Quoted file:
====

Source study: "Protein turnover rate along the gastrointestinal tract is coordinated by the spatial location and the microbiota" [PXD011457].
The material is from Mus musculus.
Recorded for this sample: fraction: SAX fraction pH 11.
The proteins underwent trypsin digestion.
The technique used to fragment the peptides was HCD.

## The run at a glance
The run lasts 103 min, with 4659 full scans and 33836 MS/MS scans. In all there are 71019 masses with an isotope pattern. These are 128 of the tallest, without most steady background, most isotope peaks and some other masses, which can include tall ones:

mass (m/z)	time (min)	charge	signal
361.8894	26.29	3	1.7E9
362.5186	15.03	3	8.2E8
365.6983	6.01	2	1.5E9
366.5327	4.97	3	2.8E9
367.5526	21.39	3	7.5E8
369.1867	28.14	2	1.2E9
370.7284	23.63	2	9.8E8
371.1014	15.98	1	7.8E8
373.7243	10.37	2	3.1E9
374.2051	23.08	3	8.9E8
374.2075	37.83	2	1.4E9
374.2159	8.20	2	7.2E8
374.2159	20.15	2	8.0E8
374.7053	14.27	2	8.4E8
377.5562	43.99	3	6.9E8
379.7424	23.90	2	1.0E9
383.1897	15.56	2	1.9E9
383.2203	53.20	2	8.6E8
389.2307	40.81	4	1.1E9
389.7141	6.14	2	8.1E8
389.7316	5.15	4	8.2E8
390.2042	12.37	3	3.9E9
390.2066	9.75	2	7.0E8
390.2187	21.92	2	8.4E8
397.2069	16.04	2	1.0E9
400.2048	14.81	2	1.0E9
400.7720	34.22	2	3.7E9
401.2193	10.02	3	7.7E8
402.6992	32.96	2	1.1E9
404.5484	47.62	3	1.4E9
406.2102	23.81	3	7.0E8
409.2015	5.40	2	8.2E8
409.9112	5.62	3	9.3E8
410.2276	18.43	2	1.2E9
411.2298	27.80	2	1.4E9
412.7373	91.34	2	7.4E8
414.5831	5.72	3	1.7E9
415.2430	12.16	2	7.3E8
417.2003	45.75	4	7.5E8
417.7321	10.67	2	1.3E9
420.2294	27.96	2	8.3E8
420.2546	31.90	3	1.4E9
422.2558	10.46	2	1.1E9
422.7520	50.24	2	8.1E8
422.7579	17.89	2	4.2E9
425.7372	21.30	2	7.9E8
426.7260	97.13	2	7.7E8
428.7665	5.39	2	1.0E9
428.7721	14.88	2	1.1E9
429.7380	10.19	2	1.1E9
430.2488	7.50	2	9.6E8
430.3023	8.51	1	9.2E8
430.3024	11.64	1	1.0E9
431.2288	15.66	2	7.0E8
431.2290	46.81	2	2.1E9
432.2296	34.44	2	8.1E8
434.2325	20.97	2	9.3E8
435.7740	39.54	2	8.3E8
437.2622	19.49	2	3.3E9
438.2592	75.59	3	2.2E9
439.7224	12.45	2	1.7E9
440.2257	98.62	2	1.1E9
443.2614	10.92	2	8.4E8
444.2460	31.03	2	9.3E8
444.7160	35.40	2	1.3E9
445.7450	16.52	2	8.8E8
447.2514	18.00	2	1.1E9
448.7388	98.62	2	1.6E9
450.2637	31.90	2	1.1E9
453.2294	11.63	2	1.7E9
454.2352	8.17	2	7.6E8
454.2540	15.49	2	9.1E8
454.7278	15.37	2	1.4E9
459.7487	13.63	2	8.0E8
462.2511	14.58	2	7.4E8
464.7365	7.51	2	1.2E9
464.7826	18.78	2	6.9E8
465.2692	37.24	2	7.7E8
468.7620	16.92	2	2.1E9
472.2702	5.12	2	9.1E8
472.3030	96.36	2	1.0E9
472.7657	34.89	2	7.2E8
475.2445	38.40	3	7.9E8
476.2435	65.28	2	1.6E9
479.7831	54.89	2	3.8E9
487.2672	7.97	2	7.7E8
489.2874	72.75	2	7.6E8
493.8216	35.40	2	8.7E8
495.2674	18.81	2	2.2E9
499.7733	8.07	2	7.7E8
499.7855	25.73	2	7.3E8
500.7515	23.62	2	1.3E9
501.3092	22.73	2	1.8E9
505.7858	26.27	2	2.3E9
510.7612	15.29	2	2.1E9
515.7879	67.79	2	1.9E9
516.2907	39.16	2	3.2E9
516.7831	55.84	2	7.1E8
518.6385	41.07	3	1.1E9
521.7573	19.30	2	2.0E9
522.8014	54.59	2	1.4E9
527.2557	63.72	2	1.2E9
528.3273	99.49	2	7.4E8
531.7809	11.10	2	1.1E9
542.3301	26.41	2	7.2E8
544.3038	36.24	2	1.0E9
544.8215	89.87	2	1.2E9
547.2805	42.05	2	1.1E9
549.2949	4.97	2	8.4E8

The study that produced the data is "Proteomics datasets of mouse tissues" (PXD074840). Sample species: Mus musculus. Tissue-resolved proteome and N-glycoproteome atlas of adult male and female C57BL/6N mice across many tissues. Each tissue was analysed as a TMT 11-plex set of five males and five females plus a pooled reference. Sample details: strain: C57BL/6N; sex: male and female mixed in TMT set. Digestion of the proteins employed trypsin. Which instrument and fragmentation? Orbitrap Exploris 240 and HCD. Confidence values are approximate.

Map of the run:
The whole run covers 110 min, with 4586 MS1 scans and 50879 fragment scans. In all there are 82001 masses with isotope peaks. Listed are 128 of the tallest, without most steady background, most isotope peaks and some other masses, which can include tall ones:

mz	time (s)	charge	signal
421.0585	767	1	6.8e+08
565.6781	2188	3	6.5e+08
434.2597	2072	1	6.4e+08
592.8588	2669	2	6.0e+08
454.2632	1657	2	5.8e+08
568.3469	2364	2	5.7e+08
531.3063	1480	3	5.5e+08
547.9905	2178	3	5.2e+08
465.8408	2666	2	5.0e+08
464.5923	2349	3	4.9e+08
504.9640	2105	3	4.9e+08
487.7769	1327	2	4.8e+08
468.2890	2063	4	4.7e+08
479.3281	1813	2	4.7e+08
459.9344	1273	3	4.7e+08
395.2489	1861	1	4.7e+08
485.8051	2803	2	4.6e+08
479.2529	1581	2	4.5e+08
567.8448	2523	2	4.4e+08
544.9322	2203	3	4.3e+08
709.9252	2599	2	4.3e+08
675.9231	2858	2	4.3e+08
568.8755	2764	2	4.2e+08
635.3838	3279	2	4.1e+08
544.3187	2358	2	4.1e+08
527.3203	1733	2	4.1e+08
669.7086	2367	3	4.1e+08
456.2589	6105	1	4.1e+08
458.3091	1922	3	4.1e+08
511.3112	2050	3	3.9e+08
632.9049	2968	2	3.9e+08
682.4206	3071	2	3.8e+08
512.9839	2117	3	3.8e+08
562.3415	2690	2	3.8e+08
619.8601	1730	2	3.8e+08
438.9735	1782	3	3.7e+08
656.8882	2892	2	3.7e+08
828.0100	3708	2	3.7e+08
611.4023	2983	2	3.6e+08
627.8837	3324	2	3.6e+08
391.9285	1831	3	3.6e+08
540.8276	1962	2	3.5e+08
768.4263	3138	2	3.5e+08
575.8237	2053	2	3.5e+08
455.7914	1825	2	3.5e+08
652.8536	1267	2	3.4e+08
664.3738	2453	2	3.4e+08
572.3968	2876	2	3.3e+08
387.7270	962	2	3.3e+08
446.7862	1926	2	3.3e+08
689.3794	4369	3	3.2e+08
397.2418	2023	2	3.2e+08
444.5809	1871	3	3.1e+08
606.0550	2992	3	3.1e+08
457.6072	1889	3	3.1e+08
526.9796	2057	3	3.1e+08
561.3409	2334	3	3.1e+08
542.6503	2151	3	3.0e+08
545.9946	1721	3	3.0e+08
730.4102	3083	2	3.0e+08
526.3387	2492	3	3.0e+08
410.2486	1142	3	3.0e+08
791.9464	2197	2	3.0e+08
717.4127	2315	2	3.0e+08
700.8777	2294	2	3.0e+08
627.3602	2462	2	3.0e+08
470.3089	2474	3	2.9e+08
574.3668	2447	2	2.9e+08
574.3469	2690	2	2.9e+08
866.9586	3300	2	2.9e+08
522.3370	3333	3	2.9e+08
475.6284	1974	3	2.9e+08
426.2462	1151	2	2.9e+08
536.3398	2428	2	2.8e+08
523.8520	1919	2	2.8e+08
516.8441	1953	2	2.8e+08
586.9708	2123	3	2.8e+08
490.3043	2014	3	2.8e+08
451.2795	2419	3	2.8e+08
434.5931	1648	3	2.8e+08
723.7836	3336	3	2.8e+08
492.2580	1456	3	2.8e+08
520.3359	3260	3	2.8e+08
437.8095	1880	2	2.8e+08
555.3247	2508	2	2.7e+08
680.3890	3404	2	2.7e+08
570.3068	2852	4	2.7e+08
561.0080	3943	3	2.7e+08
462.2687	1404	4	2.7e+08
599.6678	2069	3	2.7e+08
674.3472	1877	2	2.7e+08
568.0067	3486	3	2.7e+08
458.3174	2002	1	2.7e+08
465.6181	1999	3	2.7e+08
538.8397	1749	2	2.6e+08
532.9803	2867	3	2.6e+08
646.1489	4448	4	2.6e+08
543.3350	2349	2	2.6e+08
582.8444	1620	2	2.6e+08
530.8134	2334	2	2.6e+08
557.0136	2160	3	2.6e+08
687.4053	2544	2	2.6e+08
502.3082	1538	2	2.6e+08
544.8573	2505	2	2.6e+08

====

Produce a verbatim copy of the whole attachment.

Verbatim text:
Source study: "Protein turnover rate along the gastrointestinal tract is coordinated by the spatial location and the microbiota" [PXD011457].
The material is from Mus musculus.
Recorded for this sample: fraction: SAX fraction pH 11.
The proteins underwent trypsin digestion.
The technique used to fragment the peptides was HCD.

## The run at a glance
The run lasts 103 min, with 4659 full scans and 33836 MS/MS scans. In all there are 71019 masses with an isotope pattern. These are 128 of the tallest, without most steady background, most isotope peaks and some other masses, which can include tall ones:

mass (m/z)	time (min)	charge	signal
361.8894	26.29	3	1.7E9
362.5186	15.03	3	8.2E8
365.6983	6.01	2	1.5E9
366.5327	4.97	3	2.8E9
367.5526	21.39	3	7.5E8
369.1867	28.14	2	1.2E9
370.7284	23.63	2	9.8E8
371.1014	15.98	1	7.8E8
373.7243	10.37	2	3.1E9
374.2051	23.08	3	8.9E8
374.2075	37.83	2	1.4E9
374.2159	8.20	2	7.2E8
374.2159	20.15	2	8.0E8
374.7053	14.27	2	8.4E8
377.5562	43.99	3	6.9E8
379.7424	23.90	2	1.0E9
383.1897	15.56	2	1.9E9
383.2203	53.20	2	8.6E8
389.2307	40.81	4	1.1E9
389.7141	6.14	2	8.1E8
389.7316	5.15	4	8.2E8
390.2042	12.37	3	3.9E9
390.2066	9.75	2	7.0E8
390.2187	21.92	2	8.4E8
397.2069	16.04	2	1.0E9
400.2048	14.81	2	1.0E9
400.7720	34.22	2	3.7E9
401.2193	10.02	3	7.7E8
402.6992	32.96	2	1.1E9
404.5484	47.62	3	1.4E9
406.2102	23.81	3	7.0E8
409.2015	5.40	2	8.2E8
409.9112	5.62	3	9.3E8
410.2276	18.43	2	1.2E9
411.2298	27.80	2	1.4E9
412.7373	91.34	2	7.4E8
414.5831	5.72	3	1.7E9
415.2430	12.16	2	7.3E8
417.2003	45.75	4	7.5E8
417.7321	10.67	2	1.3E9
420.2294	27.96	2	8.3E8
420.2546	31.90	3	1.4E9
422.2558	10.46	2	1.1E9
422.7520	50.24	2	8.1E8
422.7579	17.89	2	4.2E9
425.7372	21.30	2	7.9E8
426.7260	97.13	2	7.7E8
428.7665	5.39	2	1.0E9
428.7721	14.88	2	1.1E9
429.7380	10.19	2	1.1E9
430.2488	7.50	2	9.6E8
430.3023	8.51	1	9.2E8
430.3024	11.64	1	1.0E9
431.2288	15.66	2	7.0E8
431.2290	46.81	2	2.1E9
432.2296	34.44	2	8.1E8
434.2325	20.97	2	9.3E8
435.7740	39.54	2	8.3E8
437.2622	19.49	2	3.3E9
438.2592	75.59	3	2.2E9
439.7224	12.45	2	1.7E9
440.2257	98.62	2	1.1E9
443.2614	10.92	2	8.4E8
444.2460	31.03	2	9.3E8
444.7160	35.40	2	1.3E9
445.7450	16.52	2	8.8E8
447.2514	18.00	2	1.1E9
448.7388	98.62	2	1.6E9
450.2637	31.90	2	1.1E9
453.2294	11.63	2	1.7E9
454.2352	8.17	2	7.6E8
454.2540	15.49	2	9.1E8
454.7278	15.37	2	1.4E9
459.7487	13.63	2	8.0E8
462.2511	14.58	2	7.4E8
464.7365	7.51	2	1.2E9
464.7826	18.78	2	6.9E8
465.2692	37.24	2	7.7E8
468.7620	16.92	2	2.1E9
472.2702	5.12	2	9.1E8
472.3030	96.36	2	1.0E9
472.7657	34.89	2	7.2E8
475.2445	38.40	3	7.9E8
476.2435	65.28	2	1.6E9
479.7831	54.89	2	3.8E9
487.2672	7.97	2	7.7E8
489.2874	72.75	2	7.6E8
493.8216	35.40	2	8.7E8
495.2674	18.81	2	2.2E9
499.7733	8.07	2	7.7E8
499.7855	25.73	2	7.3E8
500.7515	23.62	2	1.3E9
501.3092	22.73	2	1.8E9
505.7858	26.27	2	2.3E9
510.7612	15.29	2	2.1E9
515.7879	67.79	2	1.9E9
516.2907	39.16	2	3.2E9
516.7831	55.84	2	7.1E8
518.6385	41.07	3	1.1E9
521.7573	19.30	2	2.0E9
522.8014	54.59	2	1.4E9
527.2557	63.72	2	1.2E9
528.3273	99.49	2	7.4E8
531.7809	11.10	2	1.1E9
542.3301	26.41	2	7.2E8
544.3038	36.24	2	1.0E9
544.8215	89.87	2	1.2E9
547.2805	42.05	2	1.1E9
549.2949	4.97	2	8.4E8

The study that produced the data is "Proteomics datasets of mouse tissues" (PXD074840). Sample species: Mus musculus. Tissue-resolved proteome and N-glycoproteome atlas of adult male and female C57BL/6N mice across many tissues. Each tissue was analysed as a TMT 11-plex set of five males and five females plus a pooled reference. Sample details: strain: C57BL/6N; sex: male and female mixed in TMT set. Digestion of the proteins employed trypsin. Which instrument and fragmentation? Orbitrap Exploris 240 and HCD. Confidence values are approximate.

Map of the run:
The whole run covers 110 min, with 4586 MS1 scans and 50879 fragment scans. In all there are 82001 masses with isotope peaks. Listed are 128 of the tallest, without most steady background, most isotope peaks and some other masses, which can include tall ones:

mz	time (s)	charge	signal
421.0585	767	1	6.8e+08
565.6781	2188	3	6.5e+08
434.2597	2072	1	6.4e+08
592.8588	2669	2	6.0e+08
454.2632	1657	2	5.8e+08
568.3469	2364	2	5.7e+08
531.3063	1480	3	5.5e+08
547.9905	2178	3	5.2e+08
465.8408	2666	2	5.0e+08
464.5923	2349	3	4.9e+08
504.9640	2105	3	4.9e+08
487.7769	1327	2	4.8e+08
468.2890	2063	4	4.7e+08
479.3281	1813	2	4.7e+08
459.9344	1273	3	4.7e+08
395.2489	1861	1	4.7e+08
485.8051	2803	2	4.6e+08
479.2529	1581	2	4.5e+08
567.8448	2523	2	4.4e+08
544.9322	2203	3	4.3e+08
709.9252	2599	2	4.3e+08
675.9231	2858	2	4.3e+08
568.8755	2764	2	4.2e+08
635.3838	3279	2	4.1e+08
544.3187	2358	2	4.1e+08
527.3203	1733	2	4.1e+08
669.7086	2367	3	4.1e+08
456.2589	6105	1	4.1e+08
458.3091	1922	3	4.1e+08
511.3112	2050	3	3.9e+08
632.9049	2968	2	3.9e+08
682.4206	3071	2	3.8e+08
512.9839	2117	3	3.8e+08
562.3415	2690	2	3.8e+08
619.8601	1730	2	3.8e+08
438.9735	1782	3	3.7e+08
656.8882	2892	2	3.7e+08
828.0100	3708	2	3.7e+08
611.4023	2983	2	3.6e+08
627.8837	3324	2	3.6e+08
391.9285	1831	3	3.6e+08
540.8276	1962	2	3.5e+08
768.4263	3138	2	3.5e+08
575.8237	2053	2	3.5e+08
455.7914	1825	2	3.5e+08
652.8536	1267	2	3.4e+08
664.3738	2453	2	3.4e+08
572.3968	2876	2	3.3e+08
387.7270	962	2	3.3e+08
446.7862	1926	2	3.3e+08
689.3794	4369	3	3.2e+08
397.2418	2023	2	3.2e+08
444.5809	1871	3	3.1e+08
606.0550	2992	3	3.1e+08
457.6072	1889	3	3.1e+08
526.9796	2057	3	3.1e+08
561.3409	2334	3	3.1e+08
542.6503	2151	3	3.0e+08
545.9946	1721	3	3.0e+08
730.4102	3083	2	3.0e+08
526.3387	2492	3	3.0e+08
410.2486	1142	3	3.0e+08
791.9464	2197	2	3.0e+08
717.4127	2315	2	3.0e+08
700.8777	2294	2	3.0e+08
627.3602	2462	2	3.0e+08
470.3089	2474	3	2.9e+08
574.3668	2447	2	2.9e+08
574.3469	2690	2	2.9e+08
866.9586	3300	2	2.9e+08
522.3370	3333	3	2.9e+08
475.6284	1974	3	2.9e+08
426.2462	1151	2	2.9e+08
536.3398	2428	2	2.8e+08
523.8520	1919	2	2.8e+08
516.8441	1953	2	2.8e+08
586.9708	2123	3	2.8e+08
490.3043	2014	3	2.8e+08
451.2795	2419	3	2.8e+08
434.5931	1648	3	2.8e+08
723.7836	3336	3	2.8e+08
492.2580	1456	3	2.8e+08
520.3359	3260	3	2.8e+08
437.8095	1880	2	2.8e+08
555.3247	2508	2	2.7e+08
680.3890	3404	2	2.7e+08
570.3068	2852	4	2.7e+08
561.0080	3943	3	2.7e+08
462.2687	1404	4	2.7e+08
599.6678	2069	3	2.7e+08
674.3472	1877	2	2.7e+08
568.0067	3486	3	2.7e+08
458.3174	2002	1	2.7e+08
465.6181	1999	3	2.7e+08
538.8397	1749	2	2.6e+08
532.9803	2867	3	2.6e+08
646.1489	4448	4	2.6e+08
543.3350	2349	2	2.6e+08
582.8444	1620	2	2.6e+08
530.8134	2334	2	2.6e+08
557.0136	2160	3	2.6e+08
687.4053	2544	2	2.6e+08
502.3082	1538	2	2.6e+08
544.8573	2505	2	2.6e+08